Astronauts Have Been Sneaking Booze into Space for the Past Few Decades
Around the globe, 2 billion people consume alcoholic drinks each year, with adults consuming around 6.4 liters of beer, wine, or spirits on average per year. However, what about the select group of people that are off the planet? Space travel has a long, odd, and slightly comical history with alcohol, even though government space agencies around the world prohibit the consumption of alcoholic beverages in space.
This means that if you were looking to have a cosmo in the cosmos during your first mission as an astronaut, you might be out of luck. Or are you? The reality is that a surprising amount of booze has been flown into space over the decades. Although smuggled is probably a better term.
The presence of alcohol in space dates all the way back to the late 70s and early 80s, with astronauts finding clever ways to sneak it on board aircraft and the ISS. Agencies worldwide have a wide range of valid reasons why they do not want astronauts cracking open a cold one or anything stronger in space. Today, we are going to look at the history of alcohol in space, the reasons why or why not drinking in space is a good idea, and if having a cold one with friends will even be a possibility in sponsored and commercial space travel.
Will drinking in space get one drunk quicker?
If you were an astronaut headed to the fringes of space for extended periods of time, you might want to smuggle a few drinks with you too. We already know what you may be thinking. There is a long-standing belief that sipping alcohol at higher altitudes will get you tipsy much faster. One widely-believed theory about this is that drinking in space will have a similar effect. But what does science have to say about that? Though there is little research on the topic, the consensus might surprise you.
Researchers in alpine Europe looked into how the human body processed beer at sea level, versus high up in the mountains, at roughly 10,000 feet (3 kilometers). What did they find? There is no difference, at least in terms of blood-alcohol content. Another study, conducted in the 1980s, echoed this finding.
In 1985, the United States government commissioned a study that monitored whether alcohol consumed at high altitudes affected the performance of complex tasks. The US Federal Aviation Administration monitored 17 men who were instructed to drink vodka both at ground level and in a chamber that simulated an altitude of 12,500ft (3.7 kilometers). The participants were then asked to complete tasks like mental math, light tracking on an oscilloscope with a joystick, and a range of other tests that challenged both their mental fortitude and motor skills.
The research team found no noticeable difference in their performances. However, do not go cracking open the bottle of cognac yet.
You probably have been told by friends that they have gotten drunk on a plane faster than usual. Researchers have attributed this phenomenon to what is known as "think-drink." Think drink infers that people act drunker if they think they are drunk, even if they are not consuming alcohol.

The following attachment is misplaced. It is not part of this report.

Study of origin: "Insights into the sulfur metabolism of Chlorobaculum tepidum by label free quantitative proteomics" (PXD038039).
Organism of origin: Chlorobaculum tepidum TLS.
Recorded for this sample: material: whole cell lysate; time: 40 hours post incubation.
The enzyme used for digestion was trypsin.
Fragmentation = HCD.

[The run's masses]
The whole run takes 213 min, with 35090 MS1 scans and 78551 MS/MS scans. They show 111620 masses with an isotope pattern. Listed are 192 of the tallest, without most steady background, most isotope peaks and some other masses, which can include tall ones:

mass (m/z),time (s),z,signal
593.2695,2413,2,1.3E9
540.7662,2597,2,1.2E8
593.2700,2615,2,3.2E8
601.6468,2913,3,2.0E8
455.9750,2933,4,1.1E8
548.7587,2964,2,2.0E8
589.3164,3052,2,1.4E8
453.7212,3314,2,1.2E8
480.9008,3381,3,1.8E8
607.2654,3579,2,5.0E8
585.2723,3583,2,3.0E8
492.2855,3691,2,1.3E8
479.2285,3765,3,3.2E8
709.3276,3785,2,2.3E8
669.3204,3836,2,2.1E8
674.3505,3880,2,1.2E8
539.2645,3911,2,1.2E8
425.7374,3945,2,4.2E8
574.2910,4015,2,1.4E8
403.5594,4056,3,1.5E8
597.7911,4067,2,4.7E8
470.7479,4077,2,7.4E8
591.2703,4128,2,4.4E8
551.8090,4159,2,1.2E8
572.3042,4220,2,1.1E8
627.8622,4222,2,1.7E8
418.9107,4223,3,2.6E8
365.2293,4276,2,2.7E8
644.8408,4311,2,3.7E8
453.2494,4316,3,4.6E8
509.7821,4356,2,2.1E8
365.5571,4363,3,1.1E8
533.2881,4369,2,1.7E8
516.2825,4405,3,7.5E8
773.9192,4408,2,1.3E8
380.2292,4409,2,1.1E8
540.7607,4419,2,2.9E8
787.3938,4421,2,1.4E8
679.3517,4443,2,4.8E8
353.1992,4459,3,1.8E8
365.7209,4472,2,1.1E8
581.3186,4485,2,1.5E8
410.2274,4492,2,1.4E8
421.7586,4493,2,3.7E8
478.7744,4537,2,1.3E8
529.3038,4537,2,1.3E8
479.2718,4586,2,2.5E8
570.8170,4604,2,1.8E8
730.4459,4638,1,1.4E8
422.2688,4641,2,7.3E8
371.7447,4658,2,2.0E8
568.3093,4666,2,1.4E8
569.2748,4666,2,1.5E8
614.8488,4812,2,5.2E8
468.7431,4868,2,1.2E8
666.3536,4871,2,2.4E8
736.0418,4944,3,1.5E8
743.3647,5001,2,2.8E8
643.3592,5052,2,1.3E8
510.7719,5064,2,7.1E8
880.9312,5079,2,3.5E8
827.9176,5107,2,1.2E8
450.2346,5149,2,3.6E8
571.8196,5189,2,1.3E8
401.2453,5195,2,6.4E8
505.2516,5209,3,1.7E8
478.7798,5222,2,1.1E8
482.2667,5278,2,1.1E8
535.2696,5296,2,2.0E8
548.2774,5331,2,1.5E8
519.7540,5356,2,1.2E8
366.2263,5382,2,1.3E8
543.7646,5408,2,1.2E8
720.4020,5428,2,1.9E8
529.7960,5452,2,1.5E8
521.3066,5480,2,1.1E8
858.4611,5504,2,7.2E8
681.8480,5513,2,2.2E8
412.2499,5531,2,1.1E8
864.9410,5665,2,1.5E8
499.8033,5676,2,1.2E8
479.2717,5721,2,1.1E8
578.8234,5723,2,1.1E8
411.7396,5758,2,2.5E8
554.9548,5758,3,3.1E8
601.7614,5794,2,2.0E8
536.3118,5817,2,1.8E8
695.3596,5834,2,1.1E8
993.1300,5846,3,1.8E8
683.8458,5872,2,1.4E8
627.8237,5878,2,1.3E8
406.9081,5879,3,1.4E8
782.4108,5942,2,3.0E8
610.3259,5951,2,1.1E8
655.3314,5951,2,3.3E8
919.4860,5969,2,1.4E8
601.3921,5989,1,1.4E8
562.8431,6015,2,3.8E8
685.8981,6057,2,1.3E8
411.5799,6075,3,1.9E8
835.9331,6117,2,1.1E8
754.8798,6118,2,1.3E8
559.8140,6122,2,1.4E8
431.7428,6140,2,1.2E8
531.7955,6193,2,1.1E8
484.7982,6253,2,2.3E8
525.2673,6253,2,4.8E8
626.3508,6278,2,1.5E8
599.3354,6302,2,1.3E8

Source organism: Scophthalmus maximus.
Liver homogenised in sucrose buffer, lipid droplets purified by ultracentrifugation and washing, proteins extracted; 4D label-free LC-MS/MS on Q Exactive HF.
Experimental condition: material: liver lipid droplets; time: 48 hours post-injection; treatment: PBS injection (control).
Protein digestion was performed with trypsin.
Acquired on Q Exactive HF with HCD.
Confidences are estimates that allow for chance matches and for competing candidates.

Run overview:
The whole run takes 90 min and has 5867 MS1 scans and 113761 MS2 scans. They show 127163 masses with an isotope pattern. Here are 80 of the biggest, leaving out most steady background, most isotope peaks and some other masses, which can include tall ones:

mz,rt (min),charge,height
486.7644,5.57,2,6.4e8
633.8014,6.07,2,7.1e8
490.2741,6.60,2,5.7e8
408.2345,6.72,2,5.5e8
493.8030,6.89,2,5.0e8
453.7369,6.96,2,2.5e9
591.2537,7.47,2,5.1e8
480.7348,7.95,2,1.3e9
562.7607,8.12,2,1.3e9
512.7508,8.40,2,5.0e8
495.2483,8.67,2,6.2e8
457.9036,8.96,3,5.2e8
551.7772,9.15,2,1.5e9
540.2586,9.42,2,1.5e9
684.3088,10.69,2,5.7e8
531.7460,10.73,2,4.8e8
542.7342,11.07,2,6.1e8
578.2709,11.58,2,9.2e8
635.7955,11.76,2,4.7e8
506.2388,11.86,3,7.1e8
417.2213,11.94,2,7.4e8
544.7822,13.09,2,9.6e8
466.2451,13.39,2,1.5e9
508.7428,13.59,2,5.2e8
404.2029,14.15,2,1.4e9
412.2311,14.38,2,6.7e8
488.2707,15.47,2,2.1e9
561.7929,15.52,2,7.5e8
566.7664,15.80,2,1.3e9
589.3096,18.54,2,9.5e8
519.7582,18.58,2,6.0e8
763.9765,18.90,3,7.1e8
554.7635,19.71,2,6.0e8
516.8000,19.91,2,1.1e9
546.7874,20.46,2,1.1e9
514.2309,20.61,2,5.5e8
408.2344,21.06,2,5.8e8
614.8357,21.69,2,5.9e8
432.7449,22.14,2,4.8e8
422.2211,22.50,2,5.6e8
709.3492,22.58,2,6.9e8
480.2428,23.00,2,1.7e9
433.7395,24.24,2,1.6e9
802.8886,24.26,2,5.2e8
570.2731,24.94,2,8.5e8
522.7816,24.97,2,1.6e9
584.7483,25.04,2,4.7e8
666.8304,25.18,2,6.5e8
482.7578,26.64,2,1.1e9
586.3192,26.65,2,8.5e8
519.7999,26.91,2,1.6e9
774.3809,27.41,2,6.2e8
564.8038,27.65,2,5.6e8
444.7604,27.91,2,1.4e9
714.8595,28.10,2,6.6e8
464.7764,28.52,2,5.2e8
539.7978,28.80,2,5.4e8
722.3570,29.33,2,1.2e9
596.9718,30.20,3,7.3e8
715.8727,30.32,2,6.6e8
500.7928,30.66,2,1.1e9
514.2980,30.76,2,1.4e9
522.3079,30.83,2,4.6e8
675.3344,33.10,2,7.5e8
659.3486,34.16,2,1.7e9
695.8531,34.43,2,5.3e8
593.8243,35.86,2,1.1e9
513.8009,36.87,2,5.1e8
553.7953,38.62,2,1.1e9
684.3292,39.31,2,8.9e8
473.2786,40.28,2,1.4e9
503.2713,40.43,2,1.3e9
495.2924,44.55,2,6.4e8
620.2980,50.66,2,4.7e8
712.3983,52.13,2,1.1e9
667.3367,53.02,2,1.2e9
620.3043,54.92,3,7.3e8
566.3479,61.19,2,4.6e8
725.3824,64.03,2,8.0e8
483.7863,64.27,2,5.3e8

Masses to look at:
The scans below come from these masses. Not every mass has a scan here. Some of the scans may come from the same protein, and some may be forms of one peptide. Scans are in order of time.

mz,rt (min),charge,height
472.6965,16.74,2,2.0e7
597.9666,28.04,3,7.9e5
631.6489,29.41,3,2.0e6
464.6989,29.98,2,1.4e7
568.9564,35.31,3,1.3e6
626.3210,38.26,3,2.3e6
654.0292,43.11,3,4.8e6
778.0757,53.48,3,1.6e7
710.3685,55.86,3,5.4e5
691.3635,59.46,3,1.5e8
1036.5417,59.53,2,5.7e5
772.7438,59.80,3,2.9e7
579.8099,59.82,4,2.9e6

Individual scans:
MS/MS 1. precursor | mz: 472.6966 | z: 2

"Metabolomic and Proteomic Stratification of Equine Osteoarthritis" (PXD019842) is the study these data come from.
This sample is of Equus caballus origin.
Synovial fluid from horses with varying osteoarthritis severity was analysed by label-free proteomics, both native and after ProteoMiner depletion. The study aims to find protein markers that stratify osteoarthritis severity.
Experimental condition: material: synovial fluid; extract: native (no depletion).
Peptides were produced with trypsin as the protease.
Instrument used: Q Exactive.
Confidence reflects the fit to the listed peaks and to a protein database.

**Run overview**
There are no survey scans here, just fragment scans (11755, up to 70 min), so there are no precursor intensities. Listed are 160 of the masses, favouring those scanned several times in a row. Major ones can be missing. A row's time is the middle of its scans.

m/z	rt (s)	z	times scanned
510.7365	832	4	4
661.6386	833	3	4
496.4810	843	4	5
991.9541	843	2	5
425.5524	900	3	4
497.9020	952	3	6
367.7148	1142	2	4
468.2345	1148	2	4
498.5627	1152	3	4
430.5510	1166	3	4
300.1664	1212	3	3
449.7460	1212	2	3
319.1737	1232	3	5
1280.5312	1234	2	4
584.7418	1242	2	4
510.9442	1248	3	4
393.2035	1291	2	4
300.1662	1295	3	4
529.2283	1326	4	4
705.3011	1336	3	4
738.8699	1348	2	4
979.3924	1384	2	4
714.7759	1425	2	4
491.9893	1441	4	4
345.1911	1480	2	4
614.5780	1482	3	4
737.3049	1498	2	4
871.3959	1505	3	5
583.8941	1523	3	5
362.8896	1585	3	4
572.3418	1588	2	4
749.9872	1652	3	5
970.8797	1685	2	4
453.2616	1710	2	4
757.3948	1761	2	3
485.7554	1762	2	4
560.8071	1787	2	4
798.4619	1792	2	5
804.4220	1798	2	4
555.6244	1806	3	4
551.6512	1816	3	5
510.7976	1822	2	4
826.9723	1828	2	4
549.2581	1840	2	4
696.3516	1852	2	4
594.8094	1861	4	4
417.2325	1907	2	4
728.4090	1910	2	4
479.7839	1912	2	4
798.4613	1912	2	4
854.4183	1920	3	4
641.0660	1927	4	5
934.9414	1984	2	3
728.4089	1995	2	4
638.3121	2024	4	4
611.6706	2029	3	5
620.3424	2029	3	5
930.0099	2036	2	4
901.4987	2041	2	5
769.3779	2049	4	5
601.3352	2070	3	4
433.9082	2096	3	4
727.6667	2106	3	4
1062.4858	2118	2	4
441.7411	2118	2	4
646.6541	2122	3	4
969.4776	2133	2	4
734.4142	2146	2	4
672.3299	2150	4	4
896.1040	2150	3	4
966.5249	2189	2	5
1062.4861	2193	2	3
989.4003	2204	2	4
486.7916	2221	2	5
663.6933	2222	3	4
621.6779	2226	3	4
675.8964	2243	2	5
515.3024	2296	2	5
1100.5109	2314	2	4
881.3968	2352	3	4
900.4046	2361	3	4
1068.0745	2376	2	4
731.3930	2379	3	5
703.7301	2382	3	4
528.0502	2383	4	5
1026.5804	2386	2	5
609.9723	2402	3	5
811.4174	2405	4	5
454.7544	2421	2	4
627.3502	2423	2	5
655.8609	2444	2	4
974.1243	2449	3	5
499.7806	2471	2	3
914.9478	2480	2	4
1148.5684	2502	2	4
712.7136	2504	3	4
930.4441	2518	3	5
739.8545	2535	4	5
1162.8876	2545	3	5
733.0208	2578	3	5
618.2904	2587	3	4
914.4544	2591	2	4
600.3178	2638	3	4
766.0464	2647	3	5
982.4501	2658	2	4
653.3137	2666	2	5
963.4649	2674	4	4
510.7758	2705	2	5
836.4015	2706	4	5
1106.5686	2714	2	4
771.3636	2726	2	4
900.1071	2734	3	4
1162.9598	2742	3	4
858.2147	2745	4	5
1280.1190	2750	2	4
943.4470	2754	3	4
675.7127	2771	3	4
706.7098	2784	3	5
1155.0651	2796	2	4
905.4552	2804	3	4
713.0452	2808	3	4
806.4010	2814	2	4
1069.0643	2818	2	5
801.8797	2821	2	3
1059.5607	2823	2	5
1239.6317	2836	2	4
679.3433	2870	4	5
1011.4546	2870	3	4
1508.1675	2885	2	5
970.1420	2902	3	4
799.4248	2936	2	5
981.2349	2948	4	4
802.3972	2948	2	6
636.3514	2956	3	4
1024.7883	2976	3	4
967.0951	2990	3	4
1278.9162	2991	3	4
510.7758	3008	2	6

According to David Hanson, a professor emeritus of sociology at the State University of New York at Potsdam who has spent the last four decades researching the effects of alcohol, "If people are flying on an airplane, and they think for whatever reason the alcohol is going to have a different effect on them, they will think that it will have a different effect on them."
Furthermore, and for obvious reasons, there is very little research on the effects of how alcohol impacts the body in space. Different wines, spirits, and beers could affect astronauts in different ways. Even with some evidence supporting the idea that high-altitude drinking has the same effects as low-altitude drinking, agencies will not be letting up on their ban of alcohol in space anytime soon, and for good reason.
You wouldn't fly a plane under the influence
NASA shares this sentiment. There is a lot on the line when traveling to space. We would never let a person under the influence drive a car or fly a plane back on Earth. So, why should things be any different in space? These same rules should more than apply to astronauts traveling thousands of miles per hour through a near-vacuum, or landing an aircraft that could pose a serious danger to those on the ground.
Responsibility is a key driver of NASA's ban on alcohol. So much so that astronauts on the International Space Station are not even allowed to use products that contain any forms of alcohol, like mouthwash, perfume, or aftershave. NASA also has a strict 12-hour prohibition of alcoholic consumption before flying.
Let's just say that some astronauts have followed that rule better than others.
NASA astronauts have been drunk on duty
In 2007, NASA reported that two of its astronauts got drunk the day before a flight. Further reports by NASA have confirmed that astronauts have been cleared to fly while drunk/hungover at least twice. One case involved the preparations for a shuttle mission that was eventually delayed. The allegedly drunk astronaut wanted to fly on a T-38 trainer jet, which is used by the crew to move between Nasa's Houston center in Texas and the Kennedy launch complex in Florida.
The second case is a little more serious. An astronaut involved in a Russian Soyuz mission bound for the International Space Station was drinking copious amounts of alcohol the day before the mission; so much so that his colleagues recommended that he be bumped from the trip.
Russian cosmonauts have reported they have routinely smuggled bottles of cognac into space
The prohibition of alcohol did not stop the Russians. Cosmonauts are notorious for finding creative ways to bring alcohol into space. There are cases in which participants in the Russian space program hid cognac bottles in their spacesuits in mislabeled juice bottles, and even inside hollowed-out books. And that is not even half of the story. In one case, a cosmonaut hid a bottle of booze in a device used for monitoring blood pressure. In extreme cases, astronauts would go on crash diets before blast off, so they could sneak a bottle in their spacesuits without exceeding the required weight before takeoff.